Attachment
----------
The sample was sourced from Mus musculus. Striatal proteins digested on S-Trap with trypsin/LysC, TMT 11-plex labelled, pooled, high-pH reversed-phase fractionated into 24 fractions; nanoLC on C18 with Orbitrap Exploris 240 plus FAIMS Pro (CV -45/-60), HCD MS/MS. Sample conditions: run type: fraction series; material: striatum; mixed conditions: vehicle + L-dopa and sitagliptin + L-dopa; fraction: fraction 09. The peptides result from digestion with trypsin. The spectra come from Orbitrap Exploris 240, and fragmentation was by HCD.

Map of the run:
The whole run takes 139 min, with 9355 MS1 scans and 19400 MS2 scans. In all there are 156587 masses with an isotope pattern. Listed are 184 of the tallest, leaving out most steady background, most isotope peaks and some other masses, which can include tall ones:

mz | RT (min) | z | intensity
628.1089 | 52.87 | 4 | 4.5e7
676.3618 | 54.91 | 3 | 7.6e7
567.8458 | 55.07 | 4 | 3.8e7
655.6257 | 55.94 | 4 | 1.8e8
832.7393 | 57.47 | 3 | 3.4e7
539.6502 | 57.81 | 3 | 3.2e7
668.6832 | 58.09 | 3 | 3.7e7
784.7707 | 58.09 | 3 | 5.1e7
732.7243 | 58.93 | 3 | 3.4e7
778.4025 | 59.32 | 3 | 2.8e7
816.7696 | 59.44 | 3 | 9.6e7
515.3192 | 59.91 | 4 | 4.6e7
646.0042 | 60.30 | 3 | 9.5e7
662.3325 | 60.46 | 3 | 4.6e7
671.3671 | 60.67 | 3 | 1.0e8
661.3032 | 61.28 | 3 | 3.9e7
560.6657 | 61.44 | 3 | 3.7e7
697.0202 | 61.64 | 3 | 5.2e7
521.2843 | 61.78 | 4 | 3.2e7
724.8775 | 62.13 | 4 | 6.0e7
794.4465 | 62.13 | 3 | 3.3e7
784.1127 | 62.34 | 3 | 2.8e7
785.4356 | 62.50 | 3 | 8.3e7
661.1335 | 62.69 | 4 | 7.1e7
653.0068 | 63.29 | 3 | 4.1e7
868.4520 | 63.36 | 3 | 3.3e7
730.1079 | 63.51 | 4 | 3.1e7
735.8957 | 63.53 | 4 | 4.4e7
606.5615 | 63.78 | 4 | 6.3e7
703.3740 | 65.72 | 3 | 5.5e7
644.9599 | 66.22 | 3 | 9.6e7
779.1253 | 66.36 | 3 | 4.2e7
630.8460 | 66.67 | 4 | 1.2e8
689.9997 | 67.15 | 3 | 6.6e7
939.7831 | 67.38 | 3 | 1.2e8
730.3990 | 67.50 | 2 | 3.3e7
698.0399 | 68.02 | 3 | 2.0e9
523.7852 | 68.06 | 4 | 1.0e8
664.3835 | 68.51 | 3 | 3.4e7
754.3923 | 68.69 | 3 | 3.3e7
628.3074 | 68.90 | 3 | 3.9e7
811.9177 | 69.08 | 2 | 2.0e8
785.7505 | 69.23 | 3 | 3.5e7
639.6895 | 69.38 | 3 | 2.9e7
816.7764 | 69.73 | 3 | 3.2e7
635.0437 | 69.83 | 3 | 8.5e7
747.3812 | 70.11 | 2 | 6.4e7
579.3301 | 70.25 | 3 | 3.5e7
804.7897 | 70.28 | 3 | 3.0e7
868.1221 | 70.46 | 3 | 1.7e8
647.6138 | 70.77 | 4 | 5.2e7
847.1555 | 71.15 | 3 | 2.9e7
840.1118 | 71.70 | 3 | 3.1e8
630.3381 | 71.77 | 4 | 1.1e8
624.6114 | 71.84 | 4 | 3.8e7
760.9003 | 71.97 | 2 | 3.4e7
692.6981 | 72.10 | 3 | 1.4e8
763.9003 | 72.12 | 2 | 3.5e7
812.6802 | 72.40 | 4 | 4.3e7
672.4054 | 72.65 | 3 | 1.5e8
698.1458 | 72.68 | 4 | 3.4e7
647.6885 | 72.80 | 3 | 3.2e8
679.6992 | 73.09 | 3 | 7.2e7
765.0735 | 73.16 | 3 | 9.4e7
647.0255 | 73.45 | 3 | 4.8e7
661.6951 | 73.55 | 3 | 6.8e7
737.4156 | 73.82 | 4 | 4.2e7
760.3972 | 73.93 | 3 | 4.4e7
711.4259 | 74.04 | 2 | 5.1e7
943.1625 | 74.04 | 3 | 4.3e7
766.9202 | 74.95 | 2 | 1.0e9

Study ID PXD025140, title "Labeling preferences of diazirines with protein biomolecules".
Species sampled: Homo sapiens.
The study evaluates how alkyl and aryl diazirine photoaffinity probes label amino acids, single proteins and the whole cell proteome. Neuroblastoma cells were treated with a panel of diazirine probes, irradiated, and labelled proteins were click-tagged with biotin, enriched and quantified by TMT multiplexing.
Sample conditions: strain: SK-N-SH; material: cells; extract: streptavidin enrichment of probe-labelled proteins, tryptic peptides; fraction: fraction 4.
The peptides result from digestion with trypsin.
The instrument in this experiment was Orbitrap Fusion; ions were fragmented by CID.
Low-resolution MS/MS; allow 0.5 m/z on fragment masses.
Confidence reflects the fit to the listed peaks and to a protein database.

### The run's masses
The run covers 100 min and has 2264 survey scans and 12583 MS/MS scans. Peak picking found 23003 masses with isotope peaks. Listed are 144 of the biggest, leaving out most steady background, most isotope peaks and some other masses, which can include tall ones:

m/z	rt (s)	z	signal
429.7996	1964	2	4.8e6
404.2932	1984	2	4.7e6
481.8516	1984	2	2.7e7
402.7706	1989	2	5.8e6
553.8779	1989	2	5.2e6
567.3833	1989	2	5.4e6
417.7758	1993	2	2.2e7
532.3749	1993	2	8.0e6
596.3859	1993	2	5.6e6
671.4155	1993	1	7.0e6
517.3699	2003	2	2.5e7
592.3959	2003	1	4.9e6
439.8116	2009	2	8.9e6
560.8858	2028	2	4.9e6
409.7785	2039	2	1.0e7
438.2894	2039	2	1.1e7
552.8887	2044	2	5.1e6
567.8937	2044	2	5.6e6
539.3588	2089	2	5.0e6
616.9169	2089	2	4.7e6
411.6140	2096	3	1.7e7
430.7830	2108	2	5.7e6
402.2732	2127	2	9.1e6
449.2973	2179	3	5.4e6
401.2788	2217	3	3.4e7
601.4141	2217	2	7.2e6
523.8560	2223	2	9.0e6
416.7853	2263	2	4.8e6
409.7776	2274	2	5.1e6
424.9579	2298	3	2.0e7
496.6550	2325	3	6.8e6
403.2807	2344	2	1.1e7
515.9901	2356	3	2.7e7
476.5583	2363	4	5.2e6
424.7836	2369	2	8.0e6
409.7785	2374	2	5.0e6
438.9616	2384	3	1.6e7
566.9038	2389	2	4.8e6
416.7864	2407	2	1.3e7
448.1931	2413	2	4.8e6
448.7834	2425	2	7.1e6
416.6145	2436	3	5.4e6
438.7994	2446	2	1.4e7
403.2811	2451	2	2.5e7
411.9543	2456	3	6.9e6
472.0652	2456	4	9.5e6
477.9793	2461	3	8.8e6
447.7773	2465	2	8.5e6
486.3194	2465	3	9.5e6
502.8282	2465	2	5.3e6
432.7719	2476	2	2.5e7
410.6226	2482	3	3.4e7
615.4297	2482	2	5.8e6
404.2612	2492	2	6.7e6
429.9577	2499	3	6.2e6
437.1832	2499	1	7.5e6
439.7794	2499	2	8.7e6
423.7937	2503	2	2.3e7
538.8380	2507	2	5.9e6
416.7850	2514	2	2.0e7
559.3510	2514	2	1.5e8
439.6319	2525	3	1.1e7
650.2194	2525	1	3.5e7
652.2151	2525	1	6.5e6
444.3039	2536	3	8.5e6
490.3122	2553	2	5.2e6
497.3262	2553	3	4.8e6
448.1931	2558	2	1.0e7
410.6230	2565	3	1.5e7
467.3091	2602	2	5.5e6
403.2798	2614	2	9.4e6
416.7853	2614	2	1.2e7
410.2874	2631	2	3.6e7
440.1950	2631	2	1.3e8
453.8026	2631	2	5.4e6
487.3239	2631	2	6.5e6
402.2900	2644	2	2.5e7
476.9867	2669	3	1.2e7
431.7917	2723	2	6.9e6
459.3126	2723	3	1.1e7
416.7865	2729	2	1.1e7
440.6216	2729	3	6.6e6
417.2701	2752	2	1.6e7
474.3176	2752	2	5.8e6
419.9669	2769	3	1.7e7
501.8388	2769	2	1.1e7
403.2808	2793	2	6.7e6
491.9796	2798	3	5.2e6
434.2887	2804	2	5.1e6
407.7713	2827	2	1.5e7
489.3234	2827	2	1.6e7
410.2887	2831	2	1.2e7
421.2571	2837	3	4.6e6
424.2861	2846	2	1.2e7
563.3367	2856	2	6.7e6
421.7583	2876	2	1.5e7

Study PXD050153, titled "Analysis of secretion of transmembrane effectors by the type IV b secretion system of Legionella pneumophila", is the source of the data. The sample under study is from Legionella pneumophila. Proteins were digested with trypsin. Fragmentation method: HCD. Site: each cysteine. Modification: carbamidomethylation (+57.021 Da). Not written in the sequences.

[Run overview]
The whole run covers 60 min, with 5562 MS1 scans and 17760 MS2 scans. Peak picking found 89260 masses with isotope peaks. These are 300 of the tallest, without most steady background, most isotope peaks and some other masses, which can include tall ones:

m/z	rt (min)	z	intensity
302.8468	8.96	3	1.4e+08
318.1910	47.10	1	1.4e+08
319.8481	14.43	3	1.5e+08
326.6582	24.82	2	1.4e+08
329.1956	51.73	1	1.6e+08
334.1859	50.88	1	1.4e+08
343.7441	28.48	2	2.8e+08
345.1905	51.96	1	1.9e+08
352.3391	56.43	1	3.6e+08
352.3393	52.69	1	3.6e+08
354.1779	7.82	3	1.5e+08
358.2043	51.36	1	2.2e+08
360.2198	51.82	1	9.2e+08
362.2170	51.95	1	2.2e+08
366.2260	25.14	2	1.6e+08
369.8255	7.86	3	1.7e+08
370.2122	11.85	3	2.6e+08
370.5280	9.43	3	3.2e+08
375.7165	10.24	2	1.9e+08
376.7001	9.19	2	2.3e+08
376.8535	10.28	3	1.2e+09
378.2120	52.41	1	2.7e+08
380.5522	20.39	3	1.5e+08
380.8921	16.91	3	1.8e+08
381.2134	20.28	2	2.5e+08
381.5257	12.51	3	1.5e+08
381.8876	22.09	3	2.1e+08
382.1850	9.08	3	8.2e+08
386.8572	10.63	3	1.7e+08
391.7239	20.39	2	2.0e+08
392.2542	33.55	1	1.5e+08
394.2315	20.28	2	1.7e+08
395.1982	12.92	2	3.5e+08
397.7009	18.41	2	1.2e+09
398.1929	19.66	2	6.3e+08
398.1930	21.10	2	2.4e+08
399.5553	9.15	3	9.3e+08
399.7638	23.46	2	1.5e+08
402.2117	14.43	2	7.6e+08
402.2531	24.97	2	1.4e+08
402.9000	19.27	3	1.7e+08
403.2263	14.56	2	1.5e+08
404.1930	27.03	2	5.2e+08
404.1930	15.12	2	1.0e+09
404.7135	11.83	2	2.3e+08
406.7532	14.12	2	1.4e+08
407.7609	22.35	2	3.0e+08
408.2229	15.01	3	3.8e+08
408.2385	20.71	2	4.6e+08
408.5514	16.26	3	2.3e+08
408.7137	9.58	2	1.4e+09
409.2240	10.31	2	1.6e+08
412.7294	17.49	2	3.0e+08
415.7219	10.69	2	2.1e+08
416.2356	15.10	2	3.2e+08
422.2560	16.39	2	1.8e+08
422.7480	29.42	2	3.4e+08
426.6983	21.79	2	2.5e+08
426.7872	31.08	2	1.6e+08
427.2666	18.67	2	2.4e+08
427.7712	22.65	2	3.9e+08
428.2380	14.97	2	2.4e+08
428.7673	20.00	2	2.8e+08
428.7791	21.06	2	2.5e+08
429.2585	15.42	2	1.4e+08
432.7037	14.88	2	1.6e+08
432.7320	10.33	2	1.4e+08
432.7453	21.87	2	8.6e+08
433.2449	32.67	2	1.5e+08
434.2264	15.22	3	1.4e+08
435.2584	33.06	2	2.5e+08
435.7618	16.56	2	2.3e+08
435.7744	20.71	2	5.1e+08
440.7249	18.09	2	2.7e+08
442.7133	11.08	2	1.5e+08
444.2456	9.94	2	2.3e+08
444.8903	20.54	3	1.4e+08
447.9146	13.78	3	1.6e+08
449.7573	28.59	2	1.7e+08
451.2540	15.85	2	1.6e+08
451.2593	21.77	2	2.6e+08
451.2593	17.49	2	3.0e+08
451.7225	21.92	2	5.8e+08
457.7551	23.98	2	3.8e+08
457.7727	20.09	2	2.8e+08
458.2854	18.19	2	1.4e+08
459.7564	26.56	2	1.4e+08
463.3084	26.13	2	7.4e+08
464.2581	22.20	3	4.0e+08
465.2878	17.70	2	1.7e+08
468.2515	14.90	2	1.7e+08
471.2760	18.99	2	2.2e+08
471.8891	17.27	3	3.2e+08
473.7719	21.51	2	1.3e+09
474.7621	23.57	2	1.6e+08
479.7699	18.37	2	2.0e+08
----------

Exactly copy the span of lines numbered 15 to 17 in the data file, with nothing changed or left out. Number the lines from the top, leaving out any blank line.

816.7696 | 59.44 | 3 | 9.6e7
515.3192 | 59.91 | 4 | 4.6e7
646.0042 | 60.30 | 3 | 9.5e7